2. Whether the term "employment", as mentioned under Clause 1(a) under Section II of the Insurance Policy, be construed to have a wider meaning or is it to be interpreted strictly?

Summary of Findings

Tests/Parameters for assessing the nature of a contract

While dealing with the first issue, the Supreme Court discussed a plethora of judgments before dealing with the factual matrix of the case. Such judgments included cases from India, England and the United States. The crux of the discussion in these cases related to the principles applied to differentiate between a 'contract of service' and a 'contract for services' in different common law jurisdictions. While doing so, the deliberation began with the applicability of the 'test of control' with an intricate analysis of cases such as the Dharangadhara Case2 and Silver Jubilee Case3. While discussing the aforesaid judgments, the Supreme Court highlighted the following tests for assessing the true nature and import of the contract :

  1. The existence of a right of a master to not only direct the servant to work but also the manner in which the work is needed to be done.4
  2. Economic control over the worker's subsistence, skill and continued employment.5
  3. Whether the person engaged has done so in business of his own account.6

The Supreme Court further highlighted the critical analysis made in such judgments which are as follows:

  1. The test of control cannot be universally applied, especially in cases of skilled labour, as there are cases that have contracts, where the master does not control the manner in which the work is to be done.7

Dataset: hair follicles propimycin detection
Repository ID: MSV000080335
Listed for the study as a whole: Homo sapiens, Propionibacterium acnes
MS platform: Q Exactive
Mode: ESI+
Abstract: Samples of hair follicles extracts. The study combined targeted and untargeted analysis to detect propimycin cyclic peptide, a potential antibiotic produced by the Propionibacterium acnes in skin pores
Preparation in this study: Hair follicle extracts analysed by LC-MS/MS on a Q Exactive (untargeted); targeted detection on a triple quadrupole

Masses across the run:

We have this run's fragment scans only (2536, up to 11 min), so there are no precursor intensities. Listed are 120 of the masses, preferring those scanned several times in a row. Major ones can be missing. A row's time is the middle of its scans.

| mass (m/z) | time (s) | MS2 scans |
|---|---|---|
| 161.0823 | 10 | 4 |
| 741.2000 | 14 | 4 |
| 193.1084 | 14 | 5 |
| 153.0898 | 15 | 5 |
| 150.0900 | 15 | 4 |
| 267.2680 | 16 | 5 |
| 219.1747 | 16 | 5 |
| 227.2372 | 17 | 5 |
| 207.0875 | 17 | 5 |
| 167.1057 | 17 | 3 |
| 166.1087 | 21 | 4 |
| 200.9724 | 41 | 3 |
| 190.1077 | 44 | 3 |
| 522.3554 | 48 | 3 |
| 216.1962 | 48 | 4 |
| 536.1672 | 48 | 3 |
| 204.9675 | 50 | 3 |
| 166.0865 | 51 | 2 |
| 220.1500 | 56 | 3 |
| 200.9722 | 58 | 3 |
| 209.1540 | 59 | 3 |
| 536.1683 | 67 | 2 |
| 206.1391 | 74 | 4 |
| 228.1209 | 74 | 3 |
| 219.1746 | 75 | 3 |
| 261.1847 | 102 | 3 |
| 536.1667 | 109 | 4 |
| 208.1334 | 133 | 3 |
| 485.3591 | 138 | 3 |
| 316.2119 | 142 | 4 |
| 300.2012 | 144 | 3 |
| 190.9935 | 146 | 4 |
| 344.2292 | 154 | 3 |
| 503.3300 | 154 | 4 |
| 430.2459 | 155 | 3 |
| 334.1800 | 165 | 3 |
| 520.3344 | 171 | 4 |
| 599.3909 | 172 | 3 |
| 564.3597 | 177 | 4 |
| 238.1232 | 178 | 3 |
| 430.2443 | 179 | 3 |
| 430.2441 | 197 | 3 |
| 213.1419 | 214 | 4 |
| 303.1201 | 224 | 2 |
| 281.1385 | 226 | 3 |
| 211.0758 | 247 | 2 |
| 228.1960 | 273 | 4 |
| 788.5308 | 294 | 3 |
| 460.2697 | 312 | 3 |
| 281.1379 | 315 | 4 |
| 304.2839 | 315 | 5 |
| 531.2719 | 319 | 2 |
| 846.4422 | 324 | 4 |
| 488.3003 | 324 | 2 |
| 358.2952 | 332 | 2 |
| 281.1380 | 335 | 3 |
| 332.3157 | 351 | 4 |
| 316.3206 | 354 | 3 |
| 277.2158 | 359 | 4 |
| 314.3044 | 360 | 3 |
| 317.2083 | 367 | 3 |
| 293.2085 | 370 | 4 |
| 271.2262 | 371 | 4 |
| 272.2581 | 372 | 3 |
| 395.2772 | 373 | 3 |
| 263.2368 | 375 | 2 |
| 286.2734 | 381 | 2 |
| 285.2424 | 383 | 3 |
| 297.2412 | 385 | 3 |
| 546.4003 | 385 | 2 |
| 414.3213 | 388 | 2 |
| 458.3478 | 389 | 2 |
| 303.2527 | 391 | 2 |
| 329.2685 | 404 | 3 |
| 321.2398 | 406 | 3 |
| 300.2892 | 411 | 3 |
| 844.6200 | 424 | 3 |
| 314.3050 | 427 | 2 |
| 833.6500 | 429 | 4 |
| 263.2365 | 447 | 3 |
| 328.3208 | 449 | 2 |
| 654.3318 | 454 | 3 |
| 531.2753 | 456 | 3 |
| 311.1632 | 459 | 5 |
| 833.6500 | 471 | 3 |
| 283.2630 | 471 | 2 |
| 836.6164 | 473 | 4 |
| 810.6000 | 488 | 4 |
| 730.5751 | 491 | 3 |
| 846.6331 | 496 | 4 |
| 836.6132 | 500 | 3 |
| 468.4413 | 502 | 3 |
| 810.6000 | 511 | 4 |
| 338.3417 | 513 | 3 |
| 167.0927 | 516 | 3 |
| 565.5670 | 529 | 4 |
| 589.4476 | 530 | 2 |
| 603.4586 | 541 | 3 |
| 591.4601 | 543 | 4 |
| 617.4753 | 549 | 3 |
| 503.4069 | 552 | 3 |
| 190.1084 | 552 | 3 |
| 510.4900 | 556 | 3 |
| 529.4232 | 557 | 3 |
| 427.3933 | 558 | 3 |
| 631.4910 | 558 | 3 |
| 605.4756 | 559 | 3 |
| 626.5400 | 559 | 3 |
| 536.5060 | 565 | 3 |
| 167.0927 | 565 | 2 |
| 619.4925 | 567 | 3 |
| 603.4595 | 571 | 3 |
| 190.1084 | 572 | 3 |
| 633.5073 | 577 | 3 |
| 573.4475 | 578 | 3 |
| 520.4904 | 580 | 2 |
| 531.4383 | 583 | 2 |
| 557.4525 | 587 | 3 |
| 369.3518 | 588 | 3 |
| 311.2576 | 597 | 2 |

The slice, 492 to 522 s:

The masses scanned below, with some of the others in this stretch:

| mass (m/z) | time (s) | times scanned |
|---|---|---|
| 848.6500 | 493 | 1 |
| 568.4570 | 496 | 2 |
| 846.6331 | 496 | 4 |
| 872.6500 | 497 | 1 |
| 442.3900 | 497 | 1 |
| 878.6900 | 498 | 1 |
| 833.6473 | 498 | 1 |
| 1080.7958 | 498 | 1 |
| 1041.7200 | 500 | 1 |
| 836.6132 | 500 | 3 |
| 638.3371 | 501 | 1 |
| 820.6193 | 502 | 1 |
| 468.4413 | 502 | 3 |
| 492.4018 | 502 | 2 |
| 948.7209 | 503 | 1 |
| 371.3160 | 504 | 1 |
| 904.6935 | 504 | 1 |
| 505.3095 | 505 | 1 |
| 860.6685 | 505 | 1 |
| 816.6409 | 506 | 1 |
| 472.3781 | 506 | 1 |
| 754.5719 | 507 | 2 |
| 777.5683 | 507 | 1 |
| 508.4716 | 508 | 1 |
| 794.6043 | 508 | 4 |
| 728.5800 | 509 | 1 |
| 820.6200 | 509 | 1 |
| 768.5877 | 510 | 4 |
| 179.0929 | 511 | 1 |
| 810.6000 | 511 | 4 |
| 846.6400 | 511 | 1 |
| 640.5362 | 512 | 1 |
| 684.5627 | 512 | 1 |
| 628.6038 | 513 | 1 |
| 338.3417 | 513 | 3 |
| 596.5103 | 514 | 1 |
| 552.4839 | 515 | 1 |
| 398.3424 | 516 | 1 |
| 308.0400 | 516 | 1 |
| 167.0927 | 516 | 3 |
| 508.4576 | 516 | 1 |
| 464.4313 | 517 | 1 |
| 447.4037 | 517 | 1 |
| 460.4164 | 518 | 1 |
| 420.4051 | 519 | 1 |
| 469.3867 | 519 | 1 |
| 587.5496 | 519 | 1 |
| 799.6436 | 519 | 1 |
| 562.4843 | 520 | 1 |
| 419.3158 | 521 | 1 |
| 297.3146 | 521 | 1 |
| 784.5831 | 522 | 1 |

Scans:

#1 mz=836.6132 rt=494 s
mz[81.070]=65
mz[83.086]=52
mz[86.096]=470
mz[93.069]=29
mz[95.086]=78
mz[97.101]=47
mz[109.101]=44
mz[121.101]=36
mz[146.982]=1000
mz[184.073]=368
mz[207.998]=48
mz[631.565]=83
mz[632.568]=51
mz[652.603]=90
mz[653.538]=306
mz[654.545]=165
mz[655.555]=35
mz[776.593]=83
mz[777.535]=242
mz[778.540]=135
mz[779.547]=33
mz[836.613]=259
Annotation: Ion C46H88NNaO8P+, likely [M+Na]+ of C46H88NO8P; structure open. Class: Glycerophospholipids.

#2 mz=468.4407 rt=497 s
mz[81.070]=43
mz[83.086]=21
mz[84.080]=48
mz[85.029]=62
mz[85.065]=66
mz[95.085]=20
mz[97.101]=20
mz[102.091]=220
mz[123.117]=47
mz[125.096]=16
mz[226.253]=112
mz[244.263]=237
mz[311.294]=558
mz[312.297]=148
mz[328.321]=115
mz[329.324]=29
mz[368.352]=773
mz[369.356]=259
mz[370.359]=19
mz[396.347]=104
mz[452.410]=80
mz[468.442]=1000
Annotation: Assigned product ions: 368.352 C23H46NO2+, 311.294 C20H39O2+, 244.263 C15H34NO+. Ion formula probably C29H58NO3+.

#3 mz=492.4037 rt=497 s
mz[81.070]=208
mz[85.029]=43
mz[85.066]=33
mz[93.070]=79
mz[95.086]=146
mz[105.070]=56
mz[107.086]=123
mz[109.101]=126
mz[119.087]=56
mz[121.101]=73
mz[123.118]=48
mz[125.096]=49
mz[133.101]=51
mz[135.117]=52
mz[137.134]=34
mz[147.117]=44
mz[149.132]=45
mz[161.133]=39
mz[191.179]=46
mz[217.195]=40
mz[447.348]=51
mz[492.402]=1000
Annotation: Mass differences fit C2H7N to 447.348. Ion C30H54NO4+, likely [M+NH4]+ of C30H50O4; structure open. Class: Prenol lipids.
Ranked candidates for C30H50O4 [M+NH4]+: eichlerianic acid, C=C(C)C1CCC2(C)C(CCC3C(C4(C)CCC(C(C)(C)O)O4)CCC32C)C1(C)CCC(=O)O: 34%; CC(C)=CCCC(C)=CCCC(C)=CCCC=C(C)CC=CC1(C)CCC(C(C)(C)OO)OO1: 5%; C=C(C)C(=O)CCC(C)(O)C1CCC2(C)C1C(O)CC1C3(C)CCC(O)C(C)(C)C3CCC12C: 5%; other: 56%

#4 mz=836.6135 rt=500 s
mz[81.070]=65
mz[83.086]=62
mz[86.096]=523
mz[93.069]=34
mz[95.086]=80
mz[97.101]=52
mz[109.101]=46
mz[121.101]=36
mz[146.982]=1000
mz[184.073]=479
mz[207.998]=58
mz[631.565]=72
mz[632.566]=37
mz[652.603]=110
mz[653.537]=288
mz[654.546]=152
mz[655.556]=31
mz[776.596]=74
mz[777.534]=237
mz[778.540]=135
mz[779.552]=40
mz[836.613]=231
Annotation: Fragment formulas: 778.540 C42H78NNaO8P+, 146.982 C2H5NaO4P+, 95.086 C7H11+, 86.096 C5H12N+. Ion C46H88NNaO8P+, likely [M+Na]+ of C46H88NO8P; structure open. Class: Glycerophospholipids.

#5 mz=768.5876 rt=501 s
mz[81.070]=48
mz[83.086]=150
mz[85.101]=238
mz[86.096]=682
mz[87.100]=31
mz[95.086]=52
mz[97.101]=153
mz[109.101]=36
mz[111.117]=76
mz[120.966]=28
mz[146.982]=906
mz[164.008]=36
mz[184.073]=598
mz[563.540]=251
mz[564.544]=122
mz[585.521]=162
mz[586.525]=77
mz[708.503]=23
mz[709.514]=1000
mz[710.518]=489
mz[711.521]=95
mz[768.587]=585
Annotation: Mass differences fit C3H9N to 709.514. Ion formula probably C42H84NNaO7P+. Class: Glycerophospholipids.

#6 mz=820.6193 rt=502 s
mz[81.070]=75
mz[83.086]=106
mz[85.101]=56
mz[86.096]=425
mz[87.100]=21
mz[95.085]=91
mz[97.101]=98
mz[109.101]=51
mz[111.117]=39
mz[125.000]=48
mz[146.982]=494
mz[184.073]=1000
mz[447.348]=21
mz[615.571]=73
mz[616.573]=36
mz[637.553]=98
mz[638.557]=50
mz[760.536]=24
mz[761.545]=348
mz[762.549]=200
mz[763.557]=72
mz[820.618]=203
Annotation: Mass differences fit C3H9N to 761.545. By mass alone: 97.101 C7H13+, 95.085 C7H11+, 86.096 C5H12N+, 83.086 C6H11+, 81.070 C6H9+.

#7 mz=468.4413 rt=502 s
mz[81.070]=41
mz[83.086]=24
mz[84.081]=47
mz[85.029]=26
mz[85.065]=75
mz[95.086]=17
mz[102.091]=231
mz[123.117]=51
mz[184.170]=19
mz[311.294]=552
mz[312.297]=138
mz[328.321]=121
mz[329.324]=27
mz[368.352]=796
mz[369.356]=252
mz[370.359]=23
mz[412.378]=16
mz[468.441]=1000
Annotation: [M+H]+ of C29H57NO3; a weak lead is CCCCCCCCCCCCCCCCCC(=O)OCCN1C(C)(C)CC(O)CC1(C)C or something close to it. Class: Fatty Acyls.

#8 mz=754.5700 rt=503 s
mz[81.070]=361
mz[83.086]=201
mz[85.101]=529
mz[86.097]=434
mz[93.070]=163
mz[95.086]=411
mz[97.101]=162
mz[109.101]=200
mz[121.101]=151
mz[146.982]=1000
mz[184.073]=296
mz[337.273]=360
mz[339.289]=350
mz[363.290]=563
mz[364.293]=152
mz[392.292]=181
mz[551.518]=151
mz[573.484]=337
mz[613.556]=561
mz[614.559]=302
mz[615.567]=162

2. There was a need to apply more complex tests than the 'test of control' which would also include ownership of the tools, the chance of profit and risk of loss.8

The Supreme Court referred to its observations made in Silver Jubilee Case, which apart from the earlier judgments passed by Indian courts, had references and reiterations of judgments passed by English Courts as well.  Analysis of the Silver Jubilee Case and several other judgments concluded that the 'test of control' cannot be the sole test for determining whether the nature of a contract is that of 'of service' or 'for service'.

The Supreme Court further held that the society has moved from a simple agrarian society to a more complex modern society which demands complex tests rather than an earlier simple 'test of control'. It observed that the 'three-tier test', as propounded by English Courts, which includes parameters such as type of consideration, degree of control and other factors can apply to a variety of cases. On the 'economic reality test', the Supreme Court observed that such a test can apply to cases where one must observe whether the worker is working for himself or for his employer. A similar view has been given by the Supreme Court on the parameters of whether the employer economically controls worker's skill, subsistence and continuation of employment. Ultimately, the Supreme Court concluded that instead of assigning outcome-determinative significance to a particular test, a combination of all the applicable tests can be applied in the given facts of the case to yield an outcome on the determination on the nature of a contract being 'of service' or 'for service'. Notably, the courts can only exercise a "balancing act" of comparing the relevant factors pointing in one direction as against the factors pointing in the opposite direction, to arrive at a correct conclusion.

Coming to the factual matrix of the case, the Supreme Court applied the balancing process in the facts and circumstances of the present case by comparing the provisions of the Employment Contract which were in the nature of provisions of 'Contract of Service' against the provisions of 'Contract for Service'. While doing the so, the Supreme Court observed that in the present facts of the case, the terms in the Employment Contract for 'Contract of Service' outweighed the terms of 'Contract for Service' in the Employment Contract. Finally, the Supreme Court, while applying the 'economic reality test', adjudicated that Mr. Gandhi was an "independent professional" being hired by the Institute.

Reiterating the well-settled Principals of Contra Proferentem